by Ian Morton
Though the DeLorean has been woven into the fabric of pop culture through the Back To The Future franchise, the story of how the car came to be is one that has always been shrouded in scandal.
Set at the time of the cars inception, Driven delves into the events centered on the cars namesake, John DeLorean and the drugs scandal that erupted in an effort to fund the cars production and eventual release.
While the car may be remembered fondly today, this is a film that certainly won’t penetrate the zeitgeist in quite the same way, a messy tone not only leaks over the driveway, but cracks the head gasket at the same time.
Told from the perspective of the FBI informant responsible for the eventual arrest of the car magnate, the film starts as a satirical comedy, echoing the same style as 2017’s, American Made and 2013’s American Hustle. Attempting to mimic the sentiment of the era, it’s a haphazard throwback that occasionally impresses with an expressive palette and witty one liners but all too often buckles under the weight of what it’s trying to copy.
From about the halfway point, however, the film shakes things up for the better by moving from a more comedic tone to a much darker one. While this shift in gear appears to come at the right time – giving the film space to breathe and time to delve a little deeper – the reality is that the story quickly becomes overwhelmed by its new gravity, throwing everything out of sync and ultimately making the whole picture feel like 2 very different movies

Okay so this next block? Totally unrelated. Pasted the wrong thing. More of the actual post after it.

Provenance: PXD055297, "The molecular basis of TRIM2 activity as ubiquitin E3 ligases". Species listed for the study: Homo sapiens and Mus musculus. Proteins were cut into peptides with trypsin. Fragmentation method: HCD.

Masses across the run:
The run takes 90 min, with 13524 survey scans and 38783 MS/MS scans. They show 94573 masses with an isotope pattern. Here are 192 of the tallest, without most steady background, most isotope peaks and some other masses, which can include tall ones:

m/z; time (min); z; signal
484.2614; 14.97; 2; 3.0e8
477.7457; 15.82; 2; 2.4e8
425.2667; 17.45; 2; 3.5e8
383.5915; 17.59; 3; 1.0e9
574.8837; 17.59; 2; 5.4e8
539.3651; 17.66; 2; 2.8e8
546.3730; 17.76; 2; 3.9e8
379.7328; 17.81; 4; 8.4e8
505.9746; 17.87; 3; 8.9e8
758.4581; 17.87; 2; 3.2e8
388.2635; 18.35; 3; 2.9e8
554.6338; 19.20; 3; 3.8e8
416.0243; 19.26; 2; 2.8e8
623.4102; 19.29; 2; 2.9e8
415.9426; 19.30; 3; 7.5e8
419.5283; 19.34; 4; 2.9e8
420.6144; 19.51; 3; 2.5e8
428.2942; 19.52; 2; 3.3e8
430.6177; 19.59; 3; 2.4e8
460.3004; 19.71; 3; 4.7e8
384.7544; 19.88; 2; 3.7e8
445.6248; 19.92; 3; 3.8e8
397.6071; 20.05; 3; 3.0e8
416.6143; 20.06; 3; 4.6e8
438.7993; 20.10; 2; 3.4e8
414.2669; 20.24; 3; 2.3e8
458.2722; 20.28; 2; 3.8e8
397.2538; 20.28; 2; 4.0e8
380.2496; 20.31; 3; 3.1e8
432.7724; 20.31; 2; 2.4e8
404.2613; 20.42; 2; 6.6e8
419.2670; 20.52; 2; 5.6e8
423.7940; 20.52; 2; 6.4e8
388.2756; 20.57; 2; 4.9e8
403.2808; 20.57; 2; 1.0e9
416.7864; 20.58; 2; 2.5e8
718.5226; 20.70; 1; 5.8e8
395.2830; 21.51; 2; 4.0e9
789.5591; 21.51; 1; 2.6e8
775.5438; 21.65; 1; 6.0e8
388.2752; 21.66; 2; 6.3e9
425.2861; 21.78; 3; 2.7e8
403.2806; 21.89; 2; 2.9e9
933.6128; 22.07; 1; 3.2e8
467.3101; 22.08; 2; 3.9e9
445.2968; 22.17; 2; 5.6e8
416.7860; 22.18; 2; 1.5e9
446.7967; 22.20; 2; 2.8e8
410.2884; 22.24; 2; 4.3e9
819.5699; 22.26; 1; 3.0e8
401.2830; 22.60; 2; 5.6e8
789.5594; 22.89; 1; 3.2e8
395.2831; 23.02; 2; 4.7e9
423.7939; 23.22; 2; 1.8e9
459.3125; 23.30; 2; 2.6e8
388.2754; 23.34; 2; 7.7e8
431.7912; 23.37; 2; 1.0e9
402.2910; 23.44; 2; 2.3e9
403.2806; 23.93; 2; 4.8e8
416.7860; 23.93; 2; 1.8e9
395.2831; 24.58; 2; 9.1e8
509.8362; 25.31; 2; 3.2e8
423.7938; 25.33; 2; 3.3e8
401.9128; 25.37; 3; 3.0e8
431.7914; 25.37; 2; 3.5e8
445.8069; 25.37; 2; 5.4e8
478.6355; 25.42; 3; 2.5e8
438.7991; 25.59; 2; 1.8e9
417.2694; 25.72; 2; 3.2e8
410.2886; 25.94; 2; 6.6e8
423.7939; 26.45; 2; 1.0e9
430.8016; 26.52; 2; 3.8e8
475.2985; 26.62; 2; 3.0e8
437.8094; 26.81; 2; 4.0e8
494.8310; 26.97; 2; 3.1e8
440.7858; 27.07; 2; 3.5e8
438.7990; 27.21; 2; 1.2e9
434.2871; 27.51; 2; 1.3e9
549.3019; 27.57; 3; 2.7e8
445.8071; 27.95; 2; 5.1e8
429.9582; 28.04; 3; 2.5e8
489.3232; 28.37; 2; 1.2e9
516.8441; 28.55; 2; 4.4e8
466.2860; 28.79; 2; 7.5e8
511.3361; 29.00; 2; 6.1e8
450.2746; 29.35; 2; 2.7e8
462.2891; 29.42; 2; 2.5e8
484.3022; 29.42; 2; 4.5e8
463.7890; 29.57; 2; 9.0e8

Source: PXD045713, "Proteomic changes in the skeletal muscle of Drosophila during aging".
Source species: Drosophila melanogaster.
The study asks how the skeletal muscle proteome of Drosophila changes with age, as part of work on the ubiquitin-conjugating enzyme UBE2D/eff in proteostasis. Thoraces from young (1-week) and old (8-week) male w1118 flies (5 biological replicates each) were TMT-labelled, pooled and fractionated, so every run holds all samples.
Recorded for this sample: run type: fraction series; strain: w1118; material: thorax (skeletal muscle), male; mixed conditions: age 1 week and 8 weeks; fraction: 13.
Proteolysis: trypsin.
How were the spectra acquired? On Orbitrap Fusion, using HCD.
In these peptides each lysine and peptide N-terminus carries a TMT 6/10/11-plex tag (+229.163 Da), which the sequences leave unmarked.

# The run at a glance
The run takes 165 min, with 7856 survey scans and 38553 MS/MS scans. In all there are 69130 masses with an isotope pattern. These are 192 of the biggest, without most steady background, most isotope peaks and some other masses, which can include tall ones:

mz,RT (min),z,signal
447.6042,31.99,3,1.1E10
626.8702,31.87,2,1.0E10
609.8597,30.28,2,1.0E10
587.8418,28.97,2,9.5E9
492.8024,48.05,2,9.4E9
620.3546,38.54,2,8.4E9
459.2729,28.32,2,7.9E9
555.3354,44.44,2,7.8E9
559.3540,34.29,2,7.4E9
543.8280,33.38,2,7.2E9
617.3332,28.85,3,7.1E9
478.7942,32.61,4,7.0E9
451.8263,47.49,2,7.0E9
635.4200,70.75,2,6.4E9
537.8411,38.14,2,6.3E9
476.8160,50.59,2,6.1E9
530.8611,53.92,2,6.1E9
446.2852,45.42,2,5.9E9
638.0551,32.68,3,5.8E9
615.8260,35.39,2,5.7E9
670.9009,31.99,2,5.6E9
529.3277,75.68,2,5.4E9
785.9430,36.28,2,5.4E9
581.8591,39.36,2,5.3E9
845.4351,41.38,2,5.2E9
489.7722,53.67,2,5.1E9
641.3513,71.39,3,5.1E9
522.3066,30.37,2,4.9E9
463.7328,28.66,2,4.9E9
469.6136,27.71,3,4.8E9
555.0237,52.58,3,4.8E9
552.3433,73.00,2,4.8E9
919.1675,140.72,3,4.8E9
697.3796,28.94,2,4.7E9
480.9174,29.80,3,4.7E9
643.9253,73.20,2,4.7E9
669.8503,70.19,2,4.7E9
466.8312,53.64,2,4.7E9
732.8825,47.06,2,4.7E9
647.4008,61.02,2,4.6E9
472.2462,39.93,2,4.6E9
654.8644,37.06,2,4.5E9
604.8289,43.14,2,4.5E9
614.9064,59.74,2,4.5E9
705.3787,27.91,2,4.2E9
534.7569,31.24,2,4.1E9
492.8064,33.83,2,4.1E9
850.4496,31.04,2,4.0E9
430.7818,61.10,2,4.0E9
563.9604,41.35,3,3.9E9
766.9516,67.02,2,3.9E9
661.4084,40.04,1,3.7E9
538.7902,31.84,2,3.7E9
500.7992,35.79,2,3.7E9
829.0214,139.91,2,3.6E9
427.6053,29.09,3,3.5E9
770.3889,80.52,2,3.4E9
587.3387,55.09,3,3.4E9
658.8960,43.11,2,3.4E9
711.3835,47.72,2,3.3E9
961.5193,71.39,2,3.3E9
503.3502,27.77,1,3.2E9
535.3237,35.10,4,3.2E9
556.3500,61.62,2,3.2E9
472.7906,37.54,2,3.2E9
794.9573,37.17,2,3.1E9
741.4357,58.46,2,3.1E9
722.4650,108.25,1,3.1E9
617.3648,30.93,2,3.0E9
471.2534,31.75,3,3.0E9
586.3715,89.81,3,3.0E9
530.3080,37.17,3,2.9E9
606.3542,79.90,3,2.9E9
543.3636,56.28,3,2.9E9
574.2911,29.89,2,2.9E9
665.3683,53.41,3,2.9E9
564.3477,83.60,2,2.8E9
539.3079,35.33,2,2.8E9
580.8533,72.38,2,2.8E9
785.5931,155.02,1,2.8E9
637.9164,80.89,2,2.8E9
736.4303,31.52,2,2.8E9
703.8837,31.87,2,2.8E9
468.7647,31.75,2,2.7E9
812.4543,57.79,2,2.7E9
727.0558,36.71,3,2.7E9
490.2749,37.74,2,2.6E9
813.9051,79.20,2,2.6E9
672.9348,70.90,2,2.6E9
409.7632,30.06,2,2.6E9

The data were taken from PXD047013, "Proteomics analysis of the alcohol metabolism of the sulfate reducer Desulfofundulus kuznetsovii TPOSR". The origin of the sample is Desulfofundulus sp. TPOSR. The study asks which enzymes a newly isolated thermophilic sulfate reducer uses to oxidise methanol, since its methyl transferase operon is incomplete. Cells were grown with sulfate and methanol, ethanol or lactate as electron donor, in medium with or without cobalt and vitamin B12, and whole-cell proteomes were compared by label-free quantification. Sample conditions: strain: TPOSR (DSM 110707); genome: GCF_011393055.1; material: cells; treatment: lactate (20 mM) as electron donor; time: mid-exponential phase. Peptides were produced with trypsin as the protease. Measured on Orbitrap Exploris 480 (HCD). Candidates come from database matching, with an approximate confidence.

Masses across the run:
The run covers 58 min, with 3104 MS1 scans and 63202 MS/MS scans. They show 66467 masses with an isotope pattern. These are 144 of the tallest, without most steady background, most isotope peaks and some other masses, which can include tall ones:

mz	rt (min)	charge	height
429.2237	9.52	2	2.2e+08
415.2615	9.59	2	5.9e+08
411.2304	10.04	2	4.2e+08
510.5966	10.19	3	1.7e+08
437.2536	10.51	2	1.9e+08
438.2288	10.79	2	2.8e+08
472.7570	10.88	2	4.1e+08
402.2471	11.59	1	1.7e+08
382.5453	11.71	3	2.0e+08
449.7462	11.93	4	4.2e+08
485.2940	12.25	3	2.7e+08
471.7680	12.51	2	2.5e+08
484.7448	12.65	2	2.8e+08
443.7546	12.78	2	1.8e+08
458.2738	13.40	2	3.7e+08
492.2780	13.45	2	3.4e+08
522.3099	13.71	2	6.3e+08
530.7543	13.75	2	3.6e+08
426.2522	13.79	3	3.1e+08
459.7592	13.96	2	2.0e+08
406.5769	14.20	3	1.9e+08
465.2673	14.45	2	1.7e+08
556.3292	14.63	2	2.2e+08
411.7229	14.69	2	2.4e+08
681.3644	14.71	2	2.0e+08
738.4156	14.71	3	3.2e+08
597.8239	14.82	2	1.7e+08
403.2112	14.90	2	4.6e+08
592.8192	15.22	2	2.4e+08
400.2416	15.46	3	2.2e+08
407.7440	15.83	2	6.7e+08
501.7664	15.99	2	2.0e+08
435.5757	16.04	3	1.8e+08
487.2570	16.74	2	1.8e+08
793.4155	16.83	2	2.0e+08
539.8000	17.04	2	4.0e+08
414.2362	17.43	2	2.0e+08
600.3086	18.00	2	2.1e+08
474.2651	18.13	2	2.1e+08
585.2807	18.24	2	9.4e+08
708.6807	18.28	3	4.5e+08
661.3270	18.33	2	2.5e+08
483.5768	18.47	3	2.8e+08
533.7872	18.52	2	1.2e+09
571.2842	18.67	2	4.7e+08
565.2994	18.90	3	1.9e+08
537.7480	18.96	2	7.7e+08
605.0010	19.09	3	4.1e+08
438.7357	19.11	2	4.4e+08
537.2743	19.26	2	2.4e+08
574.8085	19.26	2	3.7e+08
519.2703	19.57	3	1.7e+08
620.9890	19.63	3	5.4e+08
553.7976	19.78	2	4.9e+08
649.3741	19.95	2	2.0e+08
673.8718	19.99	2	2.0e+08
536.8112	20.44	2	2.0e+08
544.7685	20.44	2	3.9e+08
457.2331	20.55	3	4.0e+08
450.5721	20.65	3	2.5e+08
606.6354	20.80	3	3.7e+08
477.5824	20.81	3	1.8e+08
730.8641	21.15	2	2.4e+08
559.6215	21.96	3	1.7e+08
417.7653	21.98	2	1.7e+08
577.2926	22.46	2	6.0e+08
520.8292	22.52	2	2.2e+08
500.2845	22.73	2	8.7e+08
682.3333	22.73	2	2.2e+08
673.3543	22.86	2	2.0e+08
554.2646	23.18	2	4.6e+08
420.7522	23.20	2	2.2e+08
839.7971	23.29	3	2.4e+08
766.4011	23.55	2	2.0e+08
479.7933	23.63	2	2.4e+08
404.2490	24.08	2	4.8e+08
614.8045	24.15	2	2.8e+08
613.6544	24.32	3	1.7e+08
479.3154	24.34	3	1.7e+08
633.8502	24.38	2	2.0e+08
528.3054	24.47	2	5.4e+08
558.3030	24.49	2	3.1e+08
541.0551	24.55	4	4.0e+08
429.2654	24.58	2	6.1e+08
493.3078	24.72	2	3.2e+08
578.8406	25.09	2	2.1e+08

Nowhere can this be seen more than the dramatic midpoint evolution of lead Jason Sudeikis. While Sudeikis’s irritating and wide eyed optimism seems suited for the comedy slog of the opening, he quickly becomes wildly out of place as the story feverishly tries to get underneath the skin of those involved and find the hidden motive of the films central figures. That’s not to say that Sudeikis isn’t capable of carrying harder content but more a sweeping red flag, suggesting that this film was something different before it entered the editing room.
Thankfully, the sheer presence of Lee Pace is enough to keep the film hobbling to the finish line. Oozing arrogance and captivating charm, Pace embodies the character of DeLorean with such style, it makes you wish the film was more biography than drama and such panache that you fully believe that this man can deliver on the premise of a futuristic sports car – the only real consistent part of this oddly inconsistent piece.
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